Interval 12: Skull, Cranial cavity, nerves, Flashcards Preview

Anatomy Exam 3 > Interval 12: Skull, Cranial cavity, nerves, > Flashcards

Flashcards in Interval 12: Skull, Cranial cavity, nerves, Deck (86):

The skull consists of the cranium and the facial skeleton. The cranium consists of _____ bones, which form the ________ and the ________. The facial skeleton is formed by _____ bones which enclose the orbits, nasal cavity, oral cavity, and paranasal sinuses.

-calvaria and cranial base


Bones of the calvaria consist of 2 layers of ______ bones separated by the ______, which is a ______.

-compact bones
-layer of bone marrow


What 3 things do the bones of the cranial base articulate with?

-bones of the facial skeleton


The bones of the cranium are joined by _______. How many are there? Name them and what bones they connect.

-coronal: frontal bones and 2 parietal
-sagittal: 2 parietal bones
-lambdoidal: 2 parietal bones and the occipital


Where is the pterion? Is it in close proximity to anything? Why is this problematic?

-on the lateral aspect of the skull superior to the zygomatic arch and posterior to the lateral wall of the orbit
-it is superficial to the anterior branch of the middle meningeal artery, which supplies the dura and the skull
-if you fracture your pterion you may lacerate the middle meningeal artery and cause an epidural or extradural hematoma


What is the thinnest part of the calvaria?



What will the epidural hematoma of the middle meningeal artery form?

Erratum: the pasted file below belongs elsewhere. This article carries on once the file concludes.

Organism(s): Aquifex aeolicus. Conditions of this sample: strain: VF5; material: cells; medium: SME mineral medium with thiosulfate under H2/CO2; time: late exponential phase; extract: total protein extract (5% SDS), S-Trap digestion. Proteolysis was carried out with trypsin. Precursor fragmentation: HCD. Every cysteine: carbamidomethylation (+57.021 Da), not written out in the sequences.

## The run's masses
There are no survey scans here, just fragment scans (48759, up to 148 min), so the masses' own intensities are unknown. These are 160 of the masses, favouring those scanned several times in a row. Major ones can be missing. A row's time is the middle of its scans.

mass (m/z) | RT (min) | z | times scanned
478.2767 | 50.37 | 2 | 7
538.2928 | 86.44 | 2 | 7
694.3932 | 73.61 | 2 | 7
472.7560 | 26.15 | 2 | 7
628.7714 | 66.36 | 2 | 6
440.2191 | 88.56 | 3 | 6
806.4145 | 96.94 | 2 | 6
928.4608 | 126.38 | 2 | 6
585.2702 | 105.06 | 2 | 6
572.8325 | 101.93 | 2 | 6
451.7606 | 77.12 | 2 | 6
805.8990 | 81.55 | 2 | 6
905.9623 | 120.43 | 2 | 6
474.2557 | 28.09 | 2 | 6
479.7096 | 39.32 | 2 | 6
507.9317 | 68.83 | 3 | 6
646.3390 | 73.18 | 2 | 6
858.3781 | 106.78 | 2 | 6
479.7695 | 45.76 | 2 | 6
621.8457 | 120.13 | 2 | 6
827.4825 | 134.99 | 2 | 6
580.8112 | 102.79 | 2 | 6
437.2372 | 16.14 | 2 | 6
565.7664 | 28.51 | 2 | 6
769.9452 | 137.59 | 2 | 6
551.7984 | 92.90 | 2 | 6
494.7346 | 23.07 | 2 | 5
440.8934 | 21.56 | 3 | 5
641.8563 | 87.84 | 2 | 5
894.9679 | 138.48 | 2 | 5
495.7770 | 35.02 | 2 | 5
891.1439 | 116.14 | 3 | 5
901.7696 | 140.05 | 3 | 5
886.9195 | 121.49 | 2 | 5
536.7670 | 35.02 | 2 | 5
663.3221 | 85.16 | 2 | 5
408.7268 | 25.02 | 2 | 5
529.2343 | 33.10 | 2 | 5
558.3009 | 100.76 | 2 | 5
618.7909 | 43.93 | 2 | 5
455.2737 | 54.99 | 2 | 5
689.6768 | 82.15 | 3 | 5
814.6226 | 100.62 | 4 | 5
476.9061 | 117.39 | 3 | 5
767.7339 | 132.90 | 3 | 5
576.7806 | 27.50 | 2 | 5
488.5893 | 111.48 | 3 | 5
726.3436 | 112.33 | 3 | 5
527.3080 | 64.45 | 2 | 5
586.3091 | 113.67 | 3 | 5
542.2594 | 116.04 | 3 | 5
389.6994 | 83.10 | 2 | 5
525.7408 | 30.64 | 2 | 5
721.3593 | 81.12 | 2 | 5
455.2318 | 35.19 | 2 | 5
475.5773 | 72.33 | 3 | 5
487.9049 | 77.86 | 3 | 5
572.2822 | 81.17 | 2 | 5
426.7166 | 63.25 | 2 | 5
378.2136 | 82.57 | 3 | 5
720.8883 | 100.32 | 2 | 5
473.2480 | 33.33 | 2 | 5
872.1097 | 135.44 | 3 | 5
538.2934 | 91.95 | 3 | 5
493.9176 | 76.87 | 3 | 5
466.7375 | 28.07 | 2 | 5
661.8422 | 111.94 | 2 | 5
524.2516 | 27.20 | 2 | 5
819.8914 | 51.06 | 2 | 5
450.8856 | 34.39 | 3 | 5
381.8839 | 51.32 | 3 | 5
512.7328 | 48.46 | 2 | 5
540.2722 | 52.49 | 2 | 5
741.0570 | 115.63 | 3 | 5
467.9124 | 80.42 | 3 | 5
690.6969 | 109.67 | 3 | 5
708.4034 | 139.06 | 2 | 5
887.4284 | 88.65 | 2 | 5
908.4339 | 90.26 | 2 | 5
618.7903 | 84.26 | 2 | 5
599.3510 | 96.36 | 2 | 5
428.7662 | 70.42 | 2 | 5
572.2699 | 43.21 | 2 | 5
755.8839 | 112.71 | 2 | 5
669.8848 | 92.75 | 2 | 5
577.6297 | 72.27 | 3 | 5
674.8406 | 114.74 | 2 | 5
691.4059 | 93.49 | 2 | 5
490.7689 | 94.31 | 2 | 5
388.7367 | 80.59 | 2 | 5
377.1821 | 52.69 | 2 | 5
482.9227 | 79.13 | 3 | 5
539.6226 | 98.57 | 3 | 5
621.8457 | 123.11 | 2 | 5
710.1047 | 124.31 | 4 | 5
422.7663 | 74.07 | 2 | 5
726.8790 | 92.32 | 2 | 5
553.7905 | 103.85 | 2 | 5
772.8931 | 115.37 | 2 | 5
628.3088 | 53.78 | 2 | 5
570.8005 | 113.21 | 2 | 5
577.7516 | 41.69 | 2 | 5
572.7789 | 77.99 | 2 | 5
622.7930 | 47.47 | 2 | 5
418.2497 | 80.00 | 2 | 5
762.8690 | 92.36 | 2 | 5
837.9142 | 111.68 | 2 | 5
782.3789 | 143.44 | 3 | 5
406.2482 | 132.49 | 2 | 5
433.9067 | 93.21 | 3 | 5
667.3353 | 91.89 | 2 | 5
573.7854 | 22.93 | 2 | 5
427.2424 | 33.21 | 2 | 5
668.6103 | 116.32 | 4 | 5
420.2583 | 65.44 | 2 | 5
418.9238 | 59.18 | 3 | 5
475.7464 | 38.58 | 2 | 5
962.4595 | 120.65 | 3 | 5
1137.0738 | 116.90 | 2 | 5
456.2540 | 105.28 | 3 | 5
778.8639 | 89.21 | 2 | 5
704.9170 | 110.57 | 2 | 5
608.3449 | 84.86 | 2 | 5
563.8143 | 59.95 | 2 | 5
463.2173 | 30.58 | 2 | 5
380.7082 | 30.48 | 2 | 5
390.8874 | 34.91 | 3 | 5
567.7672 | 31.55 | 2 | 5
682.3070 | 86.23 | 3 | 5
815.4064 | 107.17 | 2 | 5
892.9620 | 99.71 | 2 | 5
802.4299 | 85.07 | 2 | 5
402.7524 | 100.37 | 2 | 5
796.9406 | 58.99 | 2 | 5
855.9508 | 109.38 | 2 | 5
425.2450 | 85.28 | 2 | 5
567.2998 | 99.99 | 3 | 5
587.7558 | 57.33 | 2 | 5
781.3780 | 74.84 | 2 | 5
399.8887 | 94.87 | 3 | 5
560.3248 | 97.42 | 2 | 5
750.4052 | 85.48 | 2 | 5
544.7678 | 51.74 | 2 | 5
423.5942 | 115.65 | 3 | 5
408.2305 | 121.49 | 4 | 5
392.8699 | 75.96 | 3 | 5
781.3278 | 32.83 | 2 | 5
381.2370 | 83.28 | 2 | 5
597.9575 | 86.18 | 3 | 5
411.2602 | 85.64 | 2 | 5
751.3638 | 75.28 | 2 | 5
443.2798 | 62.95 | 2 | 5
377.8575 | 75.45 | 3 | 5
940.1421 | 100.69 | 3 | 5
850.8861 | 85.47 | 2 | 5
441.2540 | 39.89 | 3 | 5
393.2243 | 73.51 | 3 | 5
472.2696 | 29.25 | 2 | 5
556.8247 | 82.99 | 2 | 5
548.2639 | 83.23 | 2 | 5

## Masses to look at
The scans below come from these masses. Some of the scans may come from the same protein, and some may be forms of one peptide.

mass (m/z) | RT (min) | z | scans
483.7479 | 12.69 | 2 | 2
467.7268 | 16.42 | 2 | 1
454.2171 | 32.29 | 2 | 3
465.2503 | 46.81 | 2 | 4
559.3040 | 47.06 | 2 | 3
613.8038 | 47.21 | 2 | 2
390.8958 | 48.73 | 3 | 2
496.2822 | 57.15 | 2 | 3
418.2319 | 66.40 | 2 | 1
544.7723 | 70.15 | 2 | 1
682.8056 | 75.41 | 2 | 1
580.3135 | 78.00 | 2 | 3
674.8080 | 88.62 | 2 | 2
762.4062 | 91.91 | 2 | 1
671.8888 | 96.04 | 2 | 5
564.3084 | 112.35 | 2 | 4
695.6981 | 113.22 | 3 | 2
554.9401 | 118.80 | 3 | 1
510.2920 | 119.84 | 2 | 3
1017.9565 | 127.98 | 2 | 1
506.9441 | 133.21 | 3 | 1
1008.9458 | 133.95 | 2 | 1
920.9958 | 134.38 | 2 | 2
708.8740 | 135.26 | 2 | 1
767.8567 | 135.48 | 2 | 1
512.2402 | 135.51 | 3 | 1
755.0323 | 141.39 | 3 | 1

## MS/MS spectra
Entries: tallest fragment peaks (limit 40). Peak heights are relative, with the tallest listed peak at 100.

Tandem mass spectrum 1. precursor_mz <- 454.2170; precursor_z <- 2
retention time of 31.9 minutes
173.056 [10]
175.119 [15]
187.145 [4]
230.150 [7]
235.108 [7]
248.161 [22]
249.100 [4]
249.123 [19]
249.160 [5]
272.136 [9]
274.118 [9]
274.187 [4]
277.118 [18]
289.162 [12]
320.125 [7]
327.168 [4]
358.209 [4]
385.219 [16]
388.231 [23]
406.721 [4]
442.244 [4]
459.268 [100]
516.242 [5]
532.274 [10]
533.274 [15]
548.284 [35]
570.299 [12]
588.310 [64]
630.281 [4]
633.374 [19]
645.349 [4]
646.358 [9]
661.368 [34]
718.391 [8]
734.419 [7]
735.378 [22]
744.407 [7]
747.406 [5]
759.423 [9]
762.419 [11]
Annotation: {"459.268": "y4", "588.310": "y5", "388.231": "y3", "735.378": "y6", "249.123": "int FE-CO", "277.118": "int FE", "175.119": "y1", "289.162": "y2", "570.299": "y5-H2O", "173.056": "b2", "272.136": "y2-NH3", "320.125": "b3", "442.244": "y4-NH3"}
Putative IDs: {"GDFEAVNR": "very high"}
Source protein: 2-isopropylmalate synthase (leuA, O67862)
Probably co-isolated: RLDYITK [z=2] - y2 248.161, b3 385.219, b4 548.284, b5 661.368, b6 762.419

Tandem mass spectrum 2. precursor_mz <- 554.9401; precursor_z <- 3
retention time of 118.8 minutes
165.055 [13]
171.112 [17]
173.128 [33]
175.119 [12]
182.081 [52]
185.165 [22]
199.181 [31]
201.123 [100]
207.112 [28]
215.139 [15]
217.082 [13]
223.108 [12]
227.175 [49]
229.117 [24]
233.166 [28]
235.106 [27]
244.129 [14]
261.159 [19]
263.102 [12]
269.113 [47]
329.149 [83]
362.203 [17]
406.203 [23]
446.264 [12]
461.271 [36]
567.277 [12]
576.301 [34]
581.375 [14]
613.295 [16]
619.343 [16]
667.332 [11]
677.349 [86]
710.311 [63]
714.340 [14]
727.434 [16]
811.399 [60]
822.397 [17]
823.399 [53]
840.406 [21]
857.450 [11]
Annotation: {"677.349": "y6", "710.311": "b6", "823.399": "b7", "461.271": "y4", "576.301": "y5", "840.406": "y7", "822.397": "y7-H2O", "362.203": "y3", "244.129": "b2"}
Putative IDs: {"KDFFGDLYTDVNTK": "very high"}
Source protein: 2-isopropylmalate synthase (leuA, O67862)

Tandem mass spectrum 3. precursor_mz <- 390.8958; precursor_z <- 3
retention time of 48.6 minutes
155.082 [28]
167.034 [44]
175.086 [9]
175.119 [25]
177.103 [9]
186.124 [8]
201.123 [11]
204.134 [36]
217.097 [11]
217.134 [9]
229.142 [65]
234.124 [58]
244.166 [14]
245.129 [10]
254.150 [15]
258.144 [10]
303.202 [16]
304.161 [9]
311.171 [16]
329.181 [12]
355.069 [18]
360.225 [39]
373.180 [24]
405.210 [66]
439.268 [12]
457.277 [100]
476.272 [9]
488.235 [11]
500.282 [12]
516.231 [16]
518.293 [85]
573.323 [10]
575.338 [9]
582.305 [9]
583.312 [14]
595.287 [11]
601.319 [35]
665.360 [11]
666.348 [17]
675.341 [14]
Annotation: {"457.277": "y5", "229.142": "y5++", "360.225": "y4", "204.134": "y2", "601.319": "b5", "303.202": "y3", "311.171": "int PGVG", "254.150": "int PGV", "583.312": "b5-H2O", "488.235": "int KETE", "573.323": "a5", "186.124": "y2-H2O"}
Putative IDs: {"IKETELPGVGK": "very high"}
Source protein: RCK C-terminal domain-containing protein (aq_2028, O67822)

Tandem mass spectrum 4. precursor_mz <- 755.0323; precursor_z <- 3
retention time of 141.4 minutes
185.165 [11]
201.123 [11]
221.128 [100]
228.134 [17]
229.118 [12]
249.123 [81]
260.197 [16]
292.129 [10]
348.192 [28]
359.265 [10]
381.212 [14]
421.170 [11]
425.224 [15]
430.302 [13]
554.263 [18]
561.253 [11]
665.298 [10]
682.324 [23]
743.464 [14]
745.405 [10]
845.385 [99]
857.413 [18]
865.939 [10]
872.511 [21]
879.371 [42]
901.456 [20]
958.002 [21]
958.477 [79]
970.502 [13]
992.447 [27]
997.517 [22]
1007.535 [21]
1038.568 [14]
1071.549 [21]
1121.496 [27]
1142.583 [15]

-a biconvex lens-shaped hematoma between the skull and the periosteal dura, which does not pass the sutures


What symptoms may someone with a pterion fracture demonstrate and why?

-may have initial lucid asymptomatic internal, followed by weakness of limb muscles, a dilated pupil resulting from compression of the oculomotor nerve (CN III), and deterioration of cardiovascular and respiratory functions
-an epidural hematoma may compress the lateral part of the cerebral hemisphere and result in herniation of the medial part of the temporal bone through the tentorial notch of the dura. The herniated temporal bone may compress the brain stem


Bregma vs. Lamda

-Bregma: on the superior aspect of the skull just anterior to the vertex; junctions of coronal and parietal suture
-lambda: posterior aspect of skull superior to the inion, part of the external occipital protuberance; junction of sagittal and lamdoidal suture


What arteries supply the brain? and what special structure do they form via their anastomoses?

-internal carotid and vertebral arteries
-circle of Willis


Describe how the internal carotid and vertebral arteries enter and course through the skull and what they give rise to.

-internal carotid: enters skull through carotid canal, crosses the width of the foramen lacerum, and passes through the cavernous sinus. At the base of the brain, each internal carotid divides into a small anterior cerebral artery and large middle cerebral artery